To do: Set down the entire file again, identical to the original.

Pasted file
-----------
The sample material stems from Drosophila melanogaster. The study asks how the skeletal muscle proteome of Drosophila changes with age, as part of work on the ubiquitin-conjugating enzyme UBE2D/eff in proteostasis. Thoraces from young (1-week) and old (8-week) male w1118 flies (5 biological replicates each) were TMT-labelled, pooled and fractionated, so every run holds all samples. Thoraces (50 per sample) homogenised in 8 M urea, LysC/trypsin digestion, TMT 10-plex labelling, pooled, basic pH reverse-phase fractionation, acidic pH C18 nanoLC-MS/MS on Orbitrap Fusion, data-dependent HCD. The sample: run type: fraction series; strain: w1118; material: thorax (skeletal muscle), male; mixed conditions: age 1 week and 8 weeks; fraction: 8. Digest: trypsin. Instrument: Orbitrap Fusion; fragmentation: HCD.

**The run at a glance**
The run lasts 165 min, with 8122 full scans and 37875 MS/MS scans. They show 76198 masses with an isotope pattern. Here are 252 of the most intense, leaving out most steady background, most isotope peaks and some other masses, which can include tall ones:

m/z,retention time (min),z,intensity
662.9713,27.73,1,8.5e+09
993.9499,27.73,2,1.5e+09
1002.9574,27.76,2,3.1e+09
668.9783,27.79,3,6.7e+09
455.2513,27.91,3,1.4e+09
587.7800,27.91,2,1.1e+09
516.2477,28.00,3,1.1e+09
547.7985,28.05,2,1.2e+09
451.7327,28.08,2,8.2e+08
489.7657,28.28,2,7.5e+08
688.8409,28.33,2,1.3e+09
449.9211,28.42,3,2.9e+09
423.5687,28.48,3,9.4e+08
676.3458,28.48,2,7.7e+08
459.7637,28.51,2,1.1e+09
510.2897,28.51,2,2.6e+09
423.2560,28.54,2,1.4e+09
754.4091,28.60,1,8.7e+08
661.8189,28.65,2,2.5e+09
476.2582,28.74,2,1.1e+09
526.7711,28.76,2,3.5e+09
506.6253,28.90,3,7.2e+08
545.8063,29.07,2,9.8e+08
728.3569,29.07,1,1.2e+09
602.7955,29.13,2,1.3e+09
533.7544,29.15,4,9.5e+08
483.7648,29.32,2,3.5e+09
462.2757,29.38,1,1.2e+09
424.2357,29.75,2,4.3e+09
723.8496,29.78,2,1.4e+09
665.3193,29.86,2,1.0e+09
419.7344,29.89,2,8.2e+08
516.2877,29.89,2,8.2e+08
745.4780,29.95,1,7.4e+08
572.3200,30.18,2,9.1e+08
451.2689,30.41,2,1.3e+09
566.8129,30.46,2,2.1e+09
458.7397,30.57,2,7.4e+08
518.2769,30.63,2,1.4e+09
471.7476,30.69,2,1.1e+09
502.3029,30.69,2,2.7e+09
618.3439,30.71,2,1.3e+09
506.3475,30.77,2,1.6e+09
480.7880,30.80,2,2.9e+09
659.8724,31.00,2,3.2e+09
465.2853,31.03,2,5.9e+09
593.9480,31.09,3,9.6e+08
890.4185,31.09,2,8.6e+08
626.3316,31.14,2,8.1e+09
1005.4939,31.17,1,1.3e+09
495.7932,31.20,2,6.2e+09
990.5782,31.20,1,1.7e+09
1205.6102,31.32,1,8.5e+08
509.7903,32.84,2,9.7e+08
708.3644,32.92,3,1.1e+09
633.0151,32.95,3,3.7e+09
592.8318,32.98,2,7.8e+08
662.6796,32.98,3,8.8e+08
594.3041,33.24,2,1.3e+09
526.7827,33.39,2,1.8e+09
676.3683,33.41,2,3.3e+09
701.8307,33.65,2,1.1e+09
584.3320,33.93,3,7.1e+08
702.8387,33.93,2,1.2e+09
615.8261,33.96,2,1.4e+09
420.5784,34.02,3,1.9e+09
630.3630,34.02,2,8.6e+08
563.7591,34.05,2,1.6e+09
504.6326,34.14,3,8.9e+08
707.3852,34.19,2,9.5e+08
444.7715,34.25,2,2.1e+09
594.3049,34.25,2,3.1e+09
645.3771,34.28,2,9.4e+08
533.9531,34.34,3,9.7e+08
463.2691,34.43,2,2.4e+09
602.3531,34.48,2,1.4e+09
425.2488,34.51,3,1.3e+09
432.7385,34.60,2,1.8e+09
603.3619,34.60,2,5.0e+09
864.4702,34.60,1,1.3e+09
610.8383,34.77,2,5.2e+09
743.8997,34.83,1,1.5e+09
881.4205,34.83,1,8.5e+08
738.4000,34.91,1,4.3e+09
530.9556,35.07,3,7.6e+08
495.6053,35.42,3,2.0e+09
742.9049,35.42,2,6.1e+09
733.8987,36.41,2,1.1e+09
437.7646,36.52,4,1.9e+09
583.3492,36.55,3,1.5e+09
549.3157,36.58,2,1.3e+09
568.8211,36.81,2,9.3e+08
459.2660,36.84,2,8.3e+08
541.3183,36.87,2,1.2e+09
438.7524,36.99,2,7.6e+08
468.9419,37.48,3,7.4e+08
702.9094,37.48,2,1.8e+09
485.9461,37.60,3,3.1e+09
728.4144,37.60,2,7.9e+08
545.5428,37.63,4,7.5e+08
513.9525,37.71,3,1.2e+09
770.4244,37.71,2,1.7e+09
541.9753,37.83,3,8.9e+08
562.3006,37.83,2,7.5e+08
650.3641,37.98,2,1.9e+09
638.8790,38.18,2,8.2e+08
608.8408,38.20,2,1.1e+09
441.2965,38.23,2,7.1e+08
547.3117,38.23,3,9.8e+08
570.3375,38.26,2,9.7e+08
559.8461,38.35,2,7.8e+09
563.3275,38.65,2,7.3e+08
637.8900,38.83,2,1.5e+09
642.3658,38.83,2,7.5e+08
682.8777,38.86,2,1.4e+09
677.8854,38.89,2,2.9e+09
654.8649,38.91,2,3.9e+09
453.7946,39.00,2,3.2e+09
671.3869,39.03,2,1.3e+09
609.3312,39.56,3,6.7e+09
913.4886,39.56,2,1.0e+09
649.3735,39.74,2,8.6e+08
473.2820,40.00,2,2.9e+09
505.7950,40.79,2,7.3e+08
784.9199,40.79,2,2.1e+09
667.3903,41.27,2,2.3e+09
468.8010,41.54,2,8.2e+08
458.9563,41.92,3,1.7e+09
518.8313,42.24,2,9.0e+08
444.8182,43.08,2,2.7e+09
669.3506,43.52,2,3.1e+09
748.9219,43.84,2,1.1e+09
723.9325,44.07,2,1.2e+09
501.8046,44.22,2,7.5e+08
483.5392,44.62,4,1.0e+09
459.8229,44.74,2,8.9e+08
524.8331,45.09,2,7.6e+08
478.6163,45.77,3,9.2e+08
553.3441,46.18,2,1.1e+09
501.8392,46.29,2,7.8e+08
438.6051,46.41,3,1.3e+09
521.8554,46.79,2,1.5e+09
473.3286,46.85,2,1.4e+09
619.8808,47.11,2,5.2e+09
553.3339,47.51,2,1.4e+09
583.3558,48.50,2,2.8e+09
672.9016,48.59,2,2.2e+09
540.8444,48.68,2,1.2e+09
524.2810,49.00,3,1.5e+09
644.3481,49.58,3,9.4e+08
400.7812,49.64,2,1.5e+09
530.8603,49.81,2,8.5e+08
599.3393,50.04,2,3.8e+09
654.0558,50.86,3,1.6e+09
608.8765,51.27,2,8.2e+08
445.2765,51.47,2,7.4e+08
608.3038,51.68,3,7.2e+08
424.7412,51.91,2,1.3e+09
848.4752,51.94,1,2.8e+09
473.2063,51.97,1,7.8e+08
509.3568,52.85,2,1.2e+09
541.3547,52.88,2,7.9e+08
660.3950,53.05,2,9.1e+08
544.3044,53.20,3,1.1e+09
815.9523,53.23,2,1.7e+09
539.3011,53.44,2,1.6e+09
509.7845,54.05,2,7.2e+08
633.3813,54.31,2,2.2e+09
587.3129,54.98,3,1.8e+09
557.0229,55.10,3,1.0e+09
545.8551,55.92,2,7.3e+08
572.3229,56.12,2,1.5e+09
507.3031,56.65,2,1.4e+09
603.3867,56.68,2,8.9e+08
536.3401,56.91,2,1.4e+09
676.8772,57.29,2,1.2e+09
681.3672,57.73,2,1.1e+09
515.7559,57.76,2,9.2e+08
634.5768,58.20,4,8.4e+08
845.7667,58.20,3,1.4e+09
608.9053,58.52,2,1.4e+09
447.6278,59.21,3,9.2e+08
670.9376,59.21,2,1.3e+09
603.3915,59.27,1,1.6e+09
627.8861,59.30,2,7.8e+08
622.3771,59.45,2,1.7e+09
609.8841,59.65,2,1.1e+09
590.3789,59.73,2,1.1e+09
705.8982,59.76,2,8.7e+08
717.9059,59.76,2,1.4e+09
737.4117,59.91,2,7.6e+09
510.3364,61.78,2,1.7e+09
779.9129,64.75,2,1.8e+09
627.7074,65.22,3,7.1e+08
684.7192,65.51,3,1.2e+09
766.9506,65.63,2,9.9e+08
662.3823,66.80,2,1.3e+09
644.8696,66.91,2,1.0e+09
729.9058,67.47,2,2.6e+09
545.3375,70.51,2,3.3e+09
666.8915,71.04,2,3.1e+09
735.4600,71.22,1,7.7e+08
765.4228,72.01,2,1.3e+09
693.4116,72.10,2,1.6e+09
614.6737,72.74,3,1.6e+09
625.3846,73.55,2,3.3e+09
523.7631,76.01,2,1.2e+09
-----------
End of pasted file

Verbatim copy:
The sample material stems from Drosophila melanogaster. The study asks how the skeletal muscle proteome of Drosophila changes with age, as part of work on the ubiquitin-conjugating enzyme UBE2D/eff in proteostasis. Thoraces from young (1-week) and old (8-week) male w1118 flies (5 biological replicates each) were TMT-labelled, pooled and fractionated, so every run holds all samples. Thoraces (50 per sample) homogenised in 8 M urea, LysC/trypsin digestion, TMT 10-plex labelling, pooled, basic pH reverse-phase fractionation, acidic pH C18 nanoLC-MS/MS on Orbitrap Fusion, data-dependent HCD. The sample: run type: fraction series; strain: w1118; material: thorax (skeletal muscle), male; mixed conditions: age 1 week and 8 weeks; fraction: 8. Digest: trypsin. Instrument: Orbitrap Fusion; fragmentation: HCD.

**The run at a glance**
The run lasts 165 min, with 8122 full scans and 37875 MS/MS scans. They show 76198 masses with an isotope pattern. Here are 252 of the most intense, leaving out most steady background, most isotope peaks and some other masses, which can include tall ones:

m/z,retention time (min),z,intensity
662.9713,27.73,1,8.5e+09
993.9499,27.73,2,1.5e+09
1002.9574,27.76,2,3.1e+09
668.9783,27.79,3,6.7e+09
455.2513,27.91,3,1.4e+09
587.7800,27.91,2,1.1e+09
516.2477,28.00,3,1.1e+09
547.7985,28.05,2,1.2e+09
451.7327,28.08,2,8.2e+08
489.7657,28.28,2,7.5e+08
688.8409,28.33,2,1.3e+09
449.9211,28.42,3,2.9e+09
423.5687,28.48,3,9.4e+08
676.3458,28.48,2,7.7e+08
459.7637,28.51,2,1.1e+09
510.2897,28.51,2,2.6e+09
423.2560,28.54,2,1.4e+09
754.4091,28.60,1,8.7e+08
661.8189,28.65,2,2.5e+09
476.2582,28.74,2,1.1e+09
526.7711,28.76,2,3.5e+09
506.6253,28.90,3,7.2e+08
545.8063,29.07,2,9.8e+08
728.3569,29.07,1,1.2e+09
602.7955,29.13,2,1.3e+09
533.7544,29.15,4,9.5e+08
483.7648,29.32,2,3.5e+09
462.2757,29.38,1,1.2e+09
424.2357,29.75,2,4.3e+09
723.8496,29.78,2,1.4e+09
665.3193,29.86,2,1.0e+09
419.7344,29.89,2,8.2e+08
516.2877,29.89,2,8.2e+08
745.4780,29.95,1,7.4e+08
572.3200,30.18,2,9.1e+08
451.2689,30.41,2,1.3e+09
566.8129,30.46,2,2.1e+09
458.7397,30.57,2,7.4e+08
518.2769,30.63,2,1.4e+09
471.7476,30.69,2,1.1e+09
502.3029,30.69,2,2.7e+09
618.3439,30.71,2,1.3e+09
506.3475,30.77,2,1.6e+09
480.7880,30.80,2,2.9e+09
659.8724,31.00,2,3.2e+09
465.2853,31.03,2,5.9e+09
593.9480,31.09,3,9.6e+08
890.4185,31.09,2,8.6e+08
626.3316,31.14,2,8.1e+09
1005.4939,31.17,1,1.3e+09
495.7932,31.20,2,6.2e+09
990.5782,31.20,1,1.7e+09
1205.6102,31.32,1,8.5e+08
509.7903,32.84,2,9.7e+08
708.3644,32.92,3,1.1e+09
633.0151,32.95,3,3.7e+09
592.8318,32.98,2,7.8e+08
662.6796,32.98,3,8.8e+08
594.3041,33.24,2,1.3e+09
526.7827,33.39,2,1.8e+09
676.3683,33.41,2,3.3e+09
701.8307,33.65,2,1.1e+09
584.3320,33.93,3,7.1e+08
702.8387,33.93,2,1.2e+09
615.8261,33.96,2,1.4e+09
420.5784,34.02,3,1.9e+09
630.3630,34.02,2,8.6e+08
563.7591,34.05,2,1.6e+09
504.6326,34.14,3,8.9e+08
707.3852,34.19,2,9.5e+08
444.7715,34.25,2,2.1e+09
594.3049,34.25,2,3.1e+09
645.3771,34.28,2,9.4e+08
533.9531,34.34,3,9.7e+08
463.2691,34.43,2,2.4e+09
602.3531,34.48,2,1.4e+09
425.2488,34.51,3,1.3e+09
432.7385,34.60,2,1.8e+09
603.3619,34.60,2,5.0e+09
864.4702,34.60,1,1.3e+09
610.8383,34.77,2,5.2e+09
743.8997,34.83,1,1.5e+09
881.4205,34.83,1,8.5e+08
738.4000,34.91,1,4.3e+09
530.9556,35.07,3,7.6e+08
495.6053,35.42,3,2.0e+09
742.9049,35.42,2,6.1e+09
733.8987,36.41,2,1.1e+09
437.7646,36.52,4,1.9e+09
583.3492,36.55,3,1.5e+09
549.3157,36.58,2,1.3e+09
568.8211,36.81,2,9.3e+08
459.2660,36.84,2,8.3e+08
541.3183,36.87,2,1.2e+09
438.7524,36.99,2,7.6e+08
468.9419,37.48,3,7.4e+08
702.9094,37.48,2,1.8e+09
485.9461,37.60,3,3.1e+09
728.4144,37.60,2,7.9e+08
545.5428,37.63,4,7.5e+08
513.9525,37.71,3,1.2e+09
770.4244,37.71,2,1.7e+09
541.9753,37.83,3,8.9e+08
562.3006,37.83,2,7.5e+08
650.3641,37.98,2,1.9e+09
638.8790,38.18,2,8.2e+08
608.8408,38.20,2,1.1e+09
441.2965,38.23,2,7.1e+08
547.3117,38.23,3,9.8e+08
570.3375,38.26,2,9.7e+08
559.8461,38.35,2,7.8e+09
563.3275,38.65,2,7.3e+08
637.8900,38.83,2,1.5e+09
642.3658,38.83,2,7.5e+08
682.8777,38.86,2,1.4e+09
677.8854,38.89,2,2.9e+09
654.8649,38.91,2,3.9e+09
453.7946,39.00,2,3.2e+09
671.3869,39.03,2,1.3e+09
609.3312,39.56,3,6.7e+09
913.4886,39.56,2,1.0e+09
649.3735,39.74,2,8.6e+08
473.2820,40.00,2,2.9e+09
505.7950,40.79,2,7.3e+08
784.9199,40.79,2,2.1e+09
667.3903,41.27,2,2.3e+09
468.8010,41.54,2,8.2e+08
458.9563,41.92,3,1.7e+09
518.8313,42.24,2,9.0e+08
444.8182,43.08,2,2.7e+09
669.3506,43.52,2,3.1e+09
748.9219,43.84,2,1.1e+09
723.9325,44.07,2,1.2e+09
501.8046,44.22,2,7.5e+08
483.5392,44.62,4,1.0e+09
459.8229,44.74,2,8.9e+08
524.8331,45.09,2,7.6e+08
478.6163,45.77,3,9.2e+08
553.3441,46.18,2,1.1e+09
501.8392,46.29,2,7.8e+08
438.6051,46.41,3,1.3e+09
521.8554,46.79,2,1.5e+09
473.3286,46.85,2,1.4e+09
619.8808,47.11,2,5.2e+09
553.3339,47.51,2,1.4e+09
583.3558,48.50,2,2.8e+09
672.9016,48.59,2,2.2e+09
540.8444,48.68,2,1.2e+09
524.2810,49.00,3,1.5e+09
644.3481,49.58,3,9.4e+08
400.7812,49.64,2,1.5e+09
530.8603,49.81,2,8.5e+08
599.3393,50.04,2,3.8e+09
654.0558,50.86,3,1.6e+09
608.8765,51.27,2,8.2e+08
445.2765,51.47,2,7.4e+08
608.3038,51.68,3,7.2e+08
424.7412,51.91,2,1.3e+09
848.4752,51.94,1,2.8e+09
473.2063,51.97,1,7.8e+08
509.3568,52.85,2,1.2e+09
541.3547,52.88,2,7.9e+08
660.3950,53.05,2,9.1e+08
544.3044,53.20,3,1.1e+09
815.9523,53.23,2,1.7e+09
539.3011,53.44,2,1.6e+09
509.7845,54.05,2,7.2e+08
633.3813,54.31,2,2.2e+09
587.3129,54.98,3,1.8e+09
557.0229,55.10,3,1.0e+09
545.8551,55.92,2,7.3e+08
572.3229,56.12,2,1.5e+09
507.3031,56.65,2,1.4e+09
603.3867,56.68,2,8.9e+08
536.3401,56.91,2,1.4e+09
676.8772,57.29,2,1.2e+09
681.3672,57.73,2,1.1e+09
515.7559,57.76,2,9.2e+08
634.5768,58.20,4,8.4e+08
845.7667,58.20,3,1.4e+09
608.9053,58.52,2,1.4e+09
447.6278,59.21,3,9.2e+08
670.9376,59.21,2,1.3e+09
603.3915,59.27,1,1.6e+09
627.8861,59.30,2,7.8e+08
622.3771,59.45,2,1.7e+09
609.8841,59.65,2,1.1e+09
590.3789,59.73,2,1.1e+09
705.8982,59.76,2,8.7e+08
717.9059,59.76,2,1.4e+09
737.4117,59.91,2,7.6e+09
510.3364,61.78,2,1.7e+09
779.9129,64.75,2,1.8e+09
627.7074,65.22,3,7.1e+08
684.7192,65.51,3,1.2e+09
766.9506,65.63,2,9.9e+08
662.3823,66.80,2,1.3e+09
644.8696,66.91,2,1.0e+09
729.9058,67.47,2,2.6e+09
545.3375,70.51,2,3.3e+09
666.8915,71.04,2,3.1e+09
735.4600,71.22,1,7.7e+08
765.4228,72.01,2,1.3e+09
693.4116,72.10,2,1.6e+09
614.6737,72.74,3,1.6e+09
625.3846,73.55,2,3.3e+09
523.7631,76.01,2,1.2e+09